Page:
Bachelor Girl’s shows with John Farnham in late last year coincided wit the 20th anniversary of the debut album release. By the time their second album was released in 2002, the music world had changed. Napster was introduced.
Bachelor Girl have rarely played since 2004. Apart from the Farnham gigs of 2018, they had only done five shows back in 2011 and you had to go back to 2004 before that. The upcoming show at Melbourne’s Memo Music Hall will indeed be a rare chance to see Bachelor Girl live once again.
Bachelor Girl is James Roche and Tania Doko. James still lives in Melbourne, Tania lives in Sweden.
In the 20 years since that first album the music business has been completely turned upside down. “The usage of Napster may not have been as significant as to the way people relate to music,” James Roche tells Noise11.com. “Nowadays, when I want to hear a song I open up YouTube and play the song as many times as I like. When I was a kid I had to go and buy the single or sit by the radio and wait until it came on. YouTube supposedly pays royalties but if you go into the fine print it is the worst of any revenue stream there is. It’s decimated the business. The words ‘Music Business’ has had ‘Business’ slashed to pieces. Nowadays, people are gigging a lot more and making records a lot less because you still can’t Napsterise a live performance.”
Generating an income from recorded music is now near impossible for artists outside “superstar status”. “We have to stream millions to make up what we once sold. At 5-10 million it starts making a difference. At 100 million streams you start to go ‘well this is a good year’.”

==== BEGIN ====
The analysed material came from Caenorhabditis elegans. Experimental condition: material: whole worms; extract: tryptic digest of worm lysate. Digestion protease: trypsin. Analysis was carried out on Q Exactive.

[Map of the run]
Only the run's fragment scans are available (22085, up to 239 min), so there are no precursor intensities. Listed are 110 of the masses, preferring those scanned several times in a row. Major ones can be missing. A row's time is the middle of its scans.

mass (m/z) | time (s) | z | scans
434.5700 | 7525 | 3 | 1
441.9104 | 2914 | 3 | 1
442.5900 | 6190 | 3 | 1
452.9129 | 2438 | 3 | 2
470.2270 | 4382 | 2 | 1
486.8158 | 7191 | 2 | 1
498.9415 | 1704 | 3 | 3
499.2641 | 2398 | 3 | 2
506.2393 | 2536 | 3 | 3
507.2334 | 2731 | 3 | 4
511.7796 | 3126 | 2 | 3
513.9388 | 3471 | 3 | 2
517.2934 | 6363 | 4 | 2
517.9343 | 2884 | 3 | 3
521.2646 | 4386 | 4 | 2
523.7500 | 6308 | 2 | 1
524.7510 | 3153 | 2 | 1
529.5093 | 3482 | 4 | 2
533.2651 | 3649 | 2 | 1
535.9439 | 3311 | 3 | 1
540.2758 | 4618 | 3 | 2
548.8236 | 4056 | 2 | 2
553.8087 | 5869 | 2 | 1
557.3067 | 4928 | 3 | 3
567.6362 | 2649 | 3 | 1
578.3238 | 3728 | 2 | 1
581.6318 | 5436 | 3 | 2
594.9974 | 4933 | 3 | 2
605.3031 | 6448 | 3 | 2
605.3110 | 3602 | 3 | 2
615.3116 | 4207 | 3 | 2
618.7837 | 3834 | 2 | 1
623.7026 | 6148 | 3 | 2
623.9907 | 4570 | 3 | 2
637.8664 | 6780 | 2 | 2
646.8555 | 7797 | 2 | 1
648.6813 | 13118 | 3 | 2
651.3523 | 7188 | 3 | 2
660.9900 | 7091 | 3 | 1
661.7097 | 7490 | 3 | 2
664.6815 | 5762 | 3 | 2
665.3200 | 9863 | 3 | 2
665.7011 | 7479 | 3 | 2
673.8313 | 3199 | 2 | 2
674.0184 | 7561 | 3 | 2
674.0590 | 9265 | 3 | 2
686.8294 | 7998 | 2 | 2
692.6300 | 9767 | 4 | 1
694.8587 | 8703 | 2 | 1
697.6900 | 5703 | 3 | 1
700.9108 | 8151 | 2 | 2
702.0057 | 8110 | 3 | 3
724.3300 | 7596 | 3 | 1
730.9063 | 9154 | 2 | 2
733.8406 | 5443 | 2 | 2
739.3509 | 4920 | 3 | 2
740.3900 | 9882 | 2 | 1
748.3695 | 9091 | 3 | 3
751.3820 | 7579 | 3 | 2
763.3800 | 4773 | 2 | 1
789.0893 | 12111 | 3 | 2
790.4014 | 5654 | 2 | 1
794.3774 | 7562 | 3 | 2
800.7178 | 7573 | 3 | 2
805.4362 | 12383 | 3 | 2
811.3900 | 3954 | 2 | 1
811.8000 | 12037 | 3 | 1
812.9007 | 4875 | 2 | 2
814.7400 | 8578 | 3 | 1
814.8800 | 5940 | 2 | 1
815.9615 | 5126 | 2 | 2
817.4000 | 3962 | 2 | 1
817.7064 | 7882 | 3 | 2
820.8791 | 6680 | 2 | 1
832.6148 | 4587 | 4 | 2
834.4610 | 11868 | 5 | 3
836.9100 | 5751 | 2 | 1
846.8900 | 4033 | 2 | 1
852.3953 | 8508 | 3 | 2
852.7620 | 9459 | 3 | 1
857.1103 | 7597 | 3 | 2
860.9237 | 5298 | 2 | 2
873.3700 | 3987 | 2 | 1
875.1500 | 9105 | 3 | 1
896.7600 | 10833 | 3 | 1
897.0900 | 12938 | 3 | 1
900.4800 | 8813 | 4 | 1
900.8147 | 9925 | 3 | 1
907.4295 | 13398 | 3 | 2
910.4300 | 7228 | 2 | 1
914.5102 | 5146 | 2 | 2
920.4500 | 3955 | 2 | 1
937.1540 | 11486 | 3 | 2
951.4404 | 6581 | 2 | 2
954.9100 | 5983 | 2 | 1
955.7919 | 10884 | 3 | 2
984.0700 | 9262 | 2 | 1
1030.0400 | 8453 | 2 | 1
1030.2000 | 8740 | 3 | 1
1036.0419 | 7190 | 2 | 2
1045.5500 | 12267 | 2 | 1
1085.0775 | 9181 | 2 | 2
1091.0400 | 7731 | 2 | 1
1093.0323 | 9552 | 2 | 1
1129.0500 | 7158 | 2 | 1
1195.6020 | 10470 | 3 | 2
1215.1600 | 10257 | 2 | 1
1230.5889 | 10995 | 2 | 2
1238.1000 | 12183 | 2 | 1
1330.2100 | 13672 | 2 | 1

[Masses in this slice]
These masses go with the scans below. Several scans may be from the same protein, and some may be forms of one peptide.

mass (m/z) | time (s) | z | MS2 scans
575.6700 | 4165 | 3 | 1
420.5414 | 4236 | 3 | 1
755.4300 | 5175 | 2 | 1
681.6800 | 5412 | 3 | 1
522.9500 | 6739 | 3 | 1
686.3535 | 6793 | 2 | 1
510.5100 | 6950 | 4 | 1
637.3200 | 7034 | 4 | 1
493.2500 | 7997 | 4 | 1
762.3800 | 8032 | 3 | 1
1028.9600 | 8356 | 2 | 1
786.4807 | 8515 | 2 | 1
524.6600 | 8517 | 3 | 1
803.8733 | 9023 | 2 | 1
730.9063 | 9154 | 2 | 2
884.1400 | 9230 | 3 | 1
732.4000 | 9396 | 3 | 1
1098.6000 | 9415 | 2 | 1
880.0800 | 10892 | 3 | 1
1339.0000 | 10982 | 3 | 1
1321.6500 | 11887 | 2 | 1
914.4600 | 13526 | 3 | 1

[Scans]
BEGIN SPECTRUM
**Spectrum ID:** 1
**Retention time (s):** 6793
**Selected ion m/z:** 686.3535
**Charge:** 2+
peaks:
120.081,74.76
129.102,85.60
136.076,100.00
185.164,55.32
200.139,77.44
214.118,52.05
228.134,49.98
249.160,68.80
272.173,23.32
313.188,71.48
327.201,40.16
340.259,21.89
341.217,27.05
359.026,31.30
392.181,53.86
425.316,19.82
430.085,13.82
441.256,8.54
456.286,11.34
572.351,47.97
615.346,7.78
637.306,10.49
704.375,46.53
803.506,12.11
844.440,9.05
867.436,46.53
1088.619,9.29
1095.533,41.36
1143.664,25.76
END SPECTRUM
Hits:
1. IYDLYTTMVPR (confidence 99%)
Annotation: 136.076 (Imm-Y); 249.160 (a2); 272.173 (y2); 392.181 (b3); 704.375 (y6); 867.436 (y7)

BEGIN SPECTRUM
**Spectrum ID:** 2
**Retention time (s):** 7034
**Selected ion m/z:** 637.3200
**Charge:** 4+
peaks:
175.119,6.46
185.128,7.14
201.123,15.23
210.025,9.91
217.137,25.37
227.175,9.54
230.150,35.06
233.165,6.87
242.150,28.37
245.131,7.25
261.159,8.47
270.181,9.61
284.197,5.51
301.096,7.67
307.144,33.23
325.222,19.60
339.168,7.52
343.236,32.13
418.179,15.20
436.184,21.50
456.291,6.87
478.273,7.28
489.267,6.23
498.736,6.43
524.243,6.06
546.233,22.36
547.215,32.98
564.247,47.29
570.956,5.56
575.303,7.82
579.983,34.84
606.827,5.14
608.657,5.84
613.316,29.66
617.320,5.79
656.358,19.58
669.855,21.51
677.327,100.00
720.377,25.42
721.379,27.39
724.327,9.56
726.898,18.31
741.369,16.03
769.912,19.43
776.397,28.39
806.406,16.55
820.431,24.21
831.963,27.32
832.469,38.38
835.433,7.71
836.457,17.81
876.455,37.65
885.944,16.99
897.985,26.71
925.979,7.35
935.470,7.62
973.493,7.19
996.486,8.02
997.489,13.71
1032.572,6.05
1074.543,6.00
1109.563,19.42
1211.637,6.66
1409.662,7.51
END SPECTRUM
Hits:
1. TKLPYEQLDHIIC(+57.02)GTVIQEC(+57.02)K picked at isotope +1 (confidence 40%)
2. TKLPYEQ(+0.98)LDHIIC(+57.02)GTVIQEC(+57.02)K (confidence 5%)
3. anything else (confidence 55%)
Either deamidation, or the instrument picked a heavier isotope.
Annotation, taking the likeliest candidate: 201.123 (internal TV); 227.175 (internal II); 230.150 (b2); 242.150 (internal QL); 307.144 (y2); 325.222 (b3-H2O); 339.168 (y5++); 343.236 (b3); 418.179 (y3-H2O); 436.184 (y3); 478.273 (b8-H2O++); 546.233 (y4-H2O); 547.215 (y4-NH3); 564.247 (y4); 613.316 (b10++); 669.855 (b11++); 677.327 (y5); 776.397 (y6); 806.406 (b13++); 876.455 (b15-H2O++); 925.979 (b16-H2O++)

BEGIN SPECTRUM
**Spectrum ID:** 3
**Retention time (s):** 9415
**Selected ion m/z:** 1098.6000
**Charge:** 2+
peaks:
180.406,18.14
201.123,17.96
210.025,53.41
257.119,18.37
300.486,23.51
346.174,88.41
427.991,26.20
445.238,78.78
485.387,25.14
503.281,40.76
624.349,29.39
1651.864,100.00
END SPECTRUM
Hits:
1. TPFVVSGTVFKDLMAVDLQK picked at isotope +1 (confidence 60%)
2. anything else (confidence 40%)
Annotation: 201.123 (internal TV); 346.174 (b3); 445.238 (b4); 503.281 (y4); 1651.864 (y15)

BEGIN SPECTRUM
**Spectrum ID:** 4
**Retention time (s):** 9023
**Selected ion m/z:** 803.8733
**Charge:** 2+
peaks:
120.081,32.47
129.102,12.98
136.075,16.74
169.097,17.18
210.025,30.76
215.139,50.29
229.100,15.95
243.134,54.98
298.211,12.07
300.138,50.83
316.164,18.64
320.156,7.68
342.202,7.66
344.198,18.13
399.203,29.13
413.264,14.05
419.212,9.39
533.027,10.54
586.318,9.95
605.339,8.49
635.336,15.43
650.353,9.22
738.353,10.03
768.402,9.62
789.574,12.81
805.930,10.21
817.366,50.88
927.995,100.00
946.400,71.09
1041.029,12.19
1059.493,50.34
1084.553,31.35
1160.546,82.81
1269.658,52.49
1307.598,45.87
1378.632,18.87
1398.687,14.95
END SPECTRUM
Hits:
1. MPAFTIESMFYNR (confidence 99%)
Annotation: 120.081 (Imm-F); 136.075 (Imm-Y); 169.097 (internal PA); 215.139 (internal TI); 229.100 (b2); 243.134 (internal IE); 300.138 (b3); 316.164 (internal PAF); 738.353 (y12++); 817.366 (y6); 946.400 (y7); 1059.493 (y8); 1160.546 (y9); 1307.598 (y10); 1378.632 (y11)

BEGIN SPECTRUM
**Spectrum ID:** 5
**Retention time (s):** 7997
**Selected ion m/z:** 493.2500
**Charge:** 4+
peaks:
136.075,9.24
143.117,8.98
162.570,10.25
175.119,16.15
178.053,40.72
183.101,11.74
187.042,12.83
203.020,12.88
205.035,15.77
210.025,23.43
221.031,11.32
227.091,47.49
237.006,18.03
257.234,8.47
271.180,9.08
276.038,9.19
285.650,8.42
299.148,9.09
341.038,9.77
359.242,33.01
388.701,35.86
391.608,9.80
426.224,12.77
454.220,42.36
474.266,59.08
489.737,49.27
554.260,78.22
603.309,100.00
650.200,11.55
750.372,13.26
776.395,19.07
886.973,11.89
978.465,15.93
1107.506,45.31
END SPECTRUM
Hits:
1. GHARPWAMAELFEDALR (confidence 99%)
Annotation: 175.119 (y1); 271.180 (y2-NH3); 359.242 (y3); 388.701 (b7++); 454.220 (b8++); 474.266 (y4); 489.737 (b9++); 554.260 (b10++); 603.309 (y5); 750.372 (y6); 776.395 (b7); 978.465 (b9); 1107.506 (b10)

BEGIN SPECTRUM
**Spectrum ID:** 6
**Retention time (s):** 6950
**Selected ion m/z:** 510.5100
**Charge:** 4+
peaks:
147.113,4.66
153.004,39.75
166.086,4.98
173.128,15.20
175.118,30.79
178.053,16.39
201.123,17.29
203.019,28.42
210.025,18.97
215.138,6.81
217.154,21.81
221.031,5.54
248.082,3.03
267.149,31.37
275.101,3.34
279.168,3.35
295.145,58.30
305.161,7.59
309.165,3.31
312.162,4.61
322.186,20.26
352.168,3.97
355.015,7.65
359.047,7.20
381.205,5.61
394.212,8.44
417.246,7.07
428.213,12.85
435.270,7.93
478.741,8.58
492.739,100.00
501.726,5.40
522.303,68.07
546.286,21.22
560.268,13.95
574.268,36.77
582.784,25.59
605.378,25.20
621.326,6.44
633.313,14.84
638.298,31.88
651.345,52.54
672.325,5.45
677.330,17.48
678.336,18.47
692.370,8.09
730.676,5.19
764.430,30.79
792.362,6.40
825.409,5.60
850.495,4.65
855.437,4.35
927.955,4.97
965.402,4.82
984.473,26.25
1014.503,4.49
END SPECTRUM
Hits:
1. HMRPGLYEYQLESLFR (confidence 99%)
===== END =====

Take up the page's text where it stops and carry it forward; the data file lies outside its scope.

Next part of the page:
Chart figures are now calculated by including streams. “Everything is fuzzy in that world. They just make stuff up,” James says. “They are making it up for themselves. There are some organisations trying to legislate some rules around it but right now they make up their own rules and decide what’s feasible for them. At the moment no-one is on the side of the artist or the songwriters. Record companies and publishing companies who have a stake in the game are trying to get legislation through so there is a formality around the process. It’s a lot better now than 10 years ago. Every year then the music business was getting smaller. That has stopped happening. Maybe we are going back”.
Streaming does have a positive side but even that comes with a negative. Getting known internationally has been simplified for Australian artists so far away from the action. “It’s a lot less regional than what it was,” he says. “A release today means it is extended out into the globe. Australian artists could not leave here until they became big here and then persuaded some foreign record company to take on the risk. Few artists were able to reach globally but you had more focus. Now we are drowning in music. Who knows how an audience finds an artist except for blind luck”.
The decision to put Bachelor Girl back together was organic. “We really enjoy working together. We did a gig on Australia Day in front of the Opera House. Tania was in the country at the time so we did it and had a great time. The next day we wrote a song together and had a great time doing that. It was a lot of fun so we decided to end our hiatus and get back together”.
“The last gigs before the recent Farnham shows were 2011. It had been about seven years. It was about seven years before that when we did the previous shows. In 2011 we did five shows to promote a compilation album called ‘Loved and Lost’. Prior to that you have to go back to 2004”.
Bachelor Girl will perform at Memo Music Hall in St Kilda in 18 May, 2019.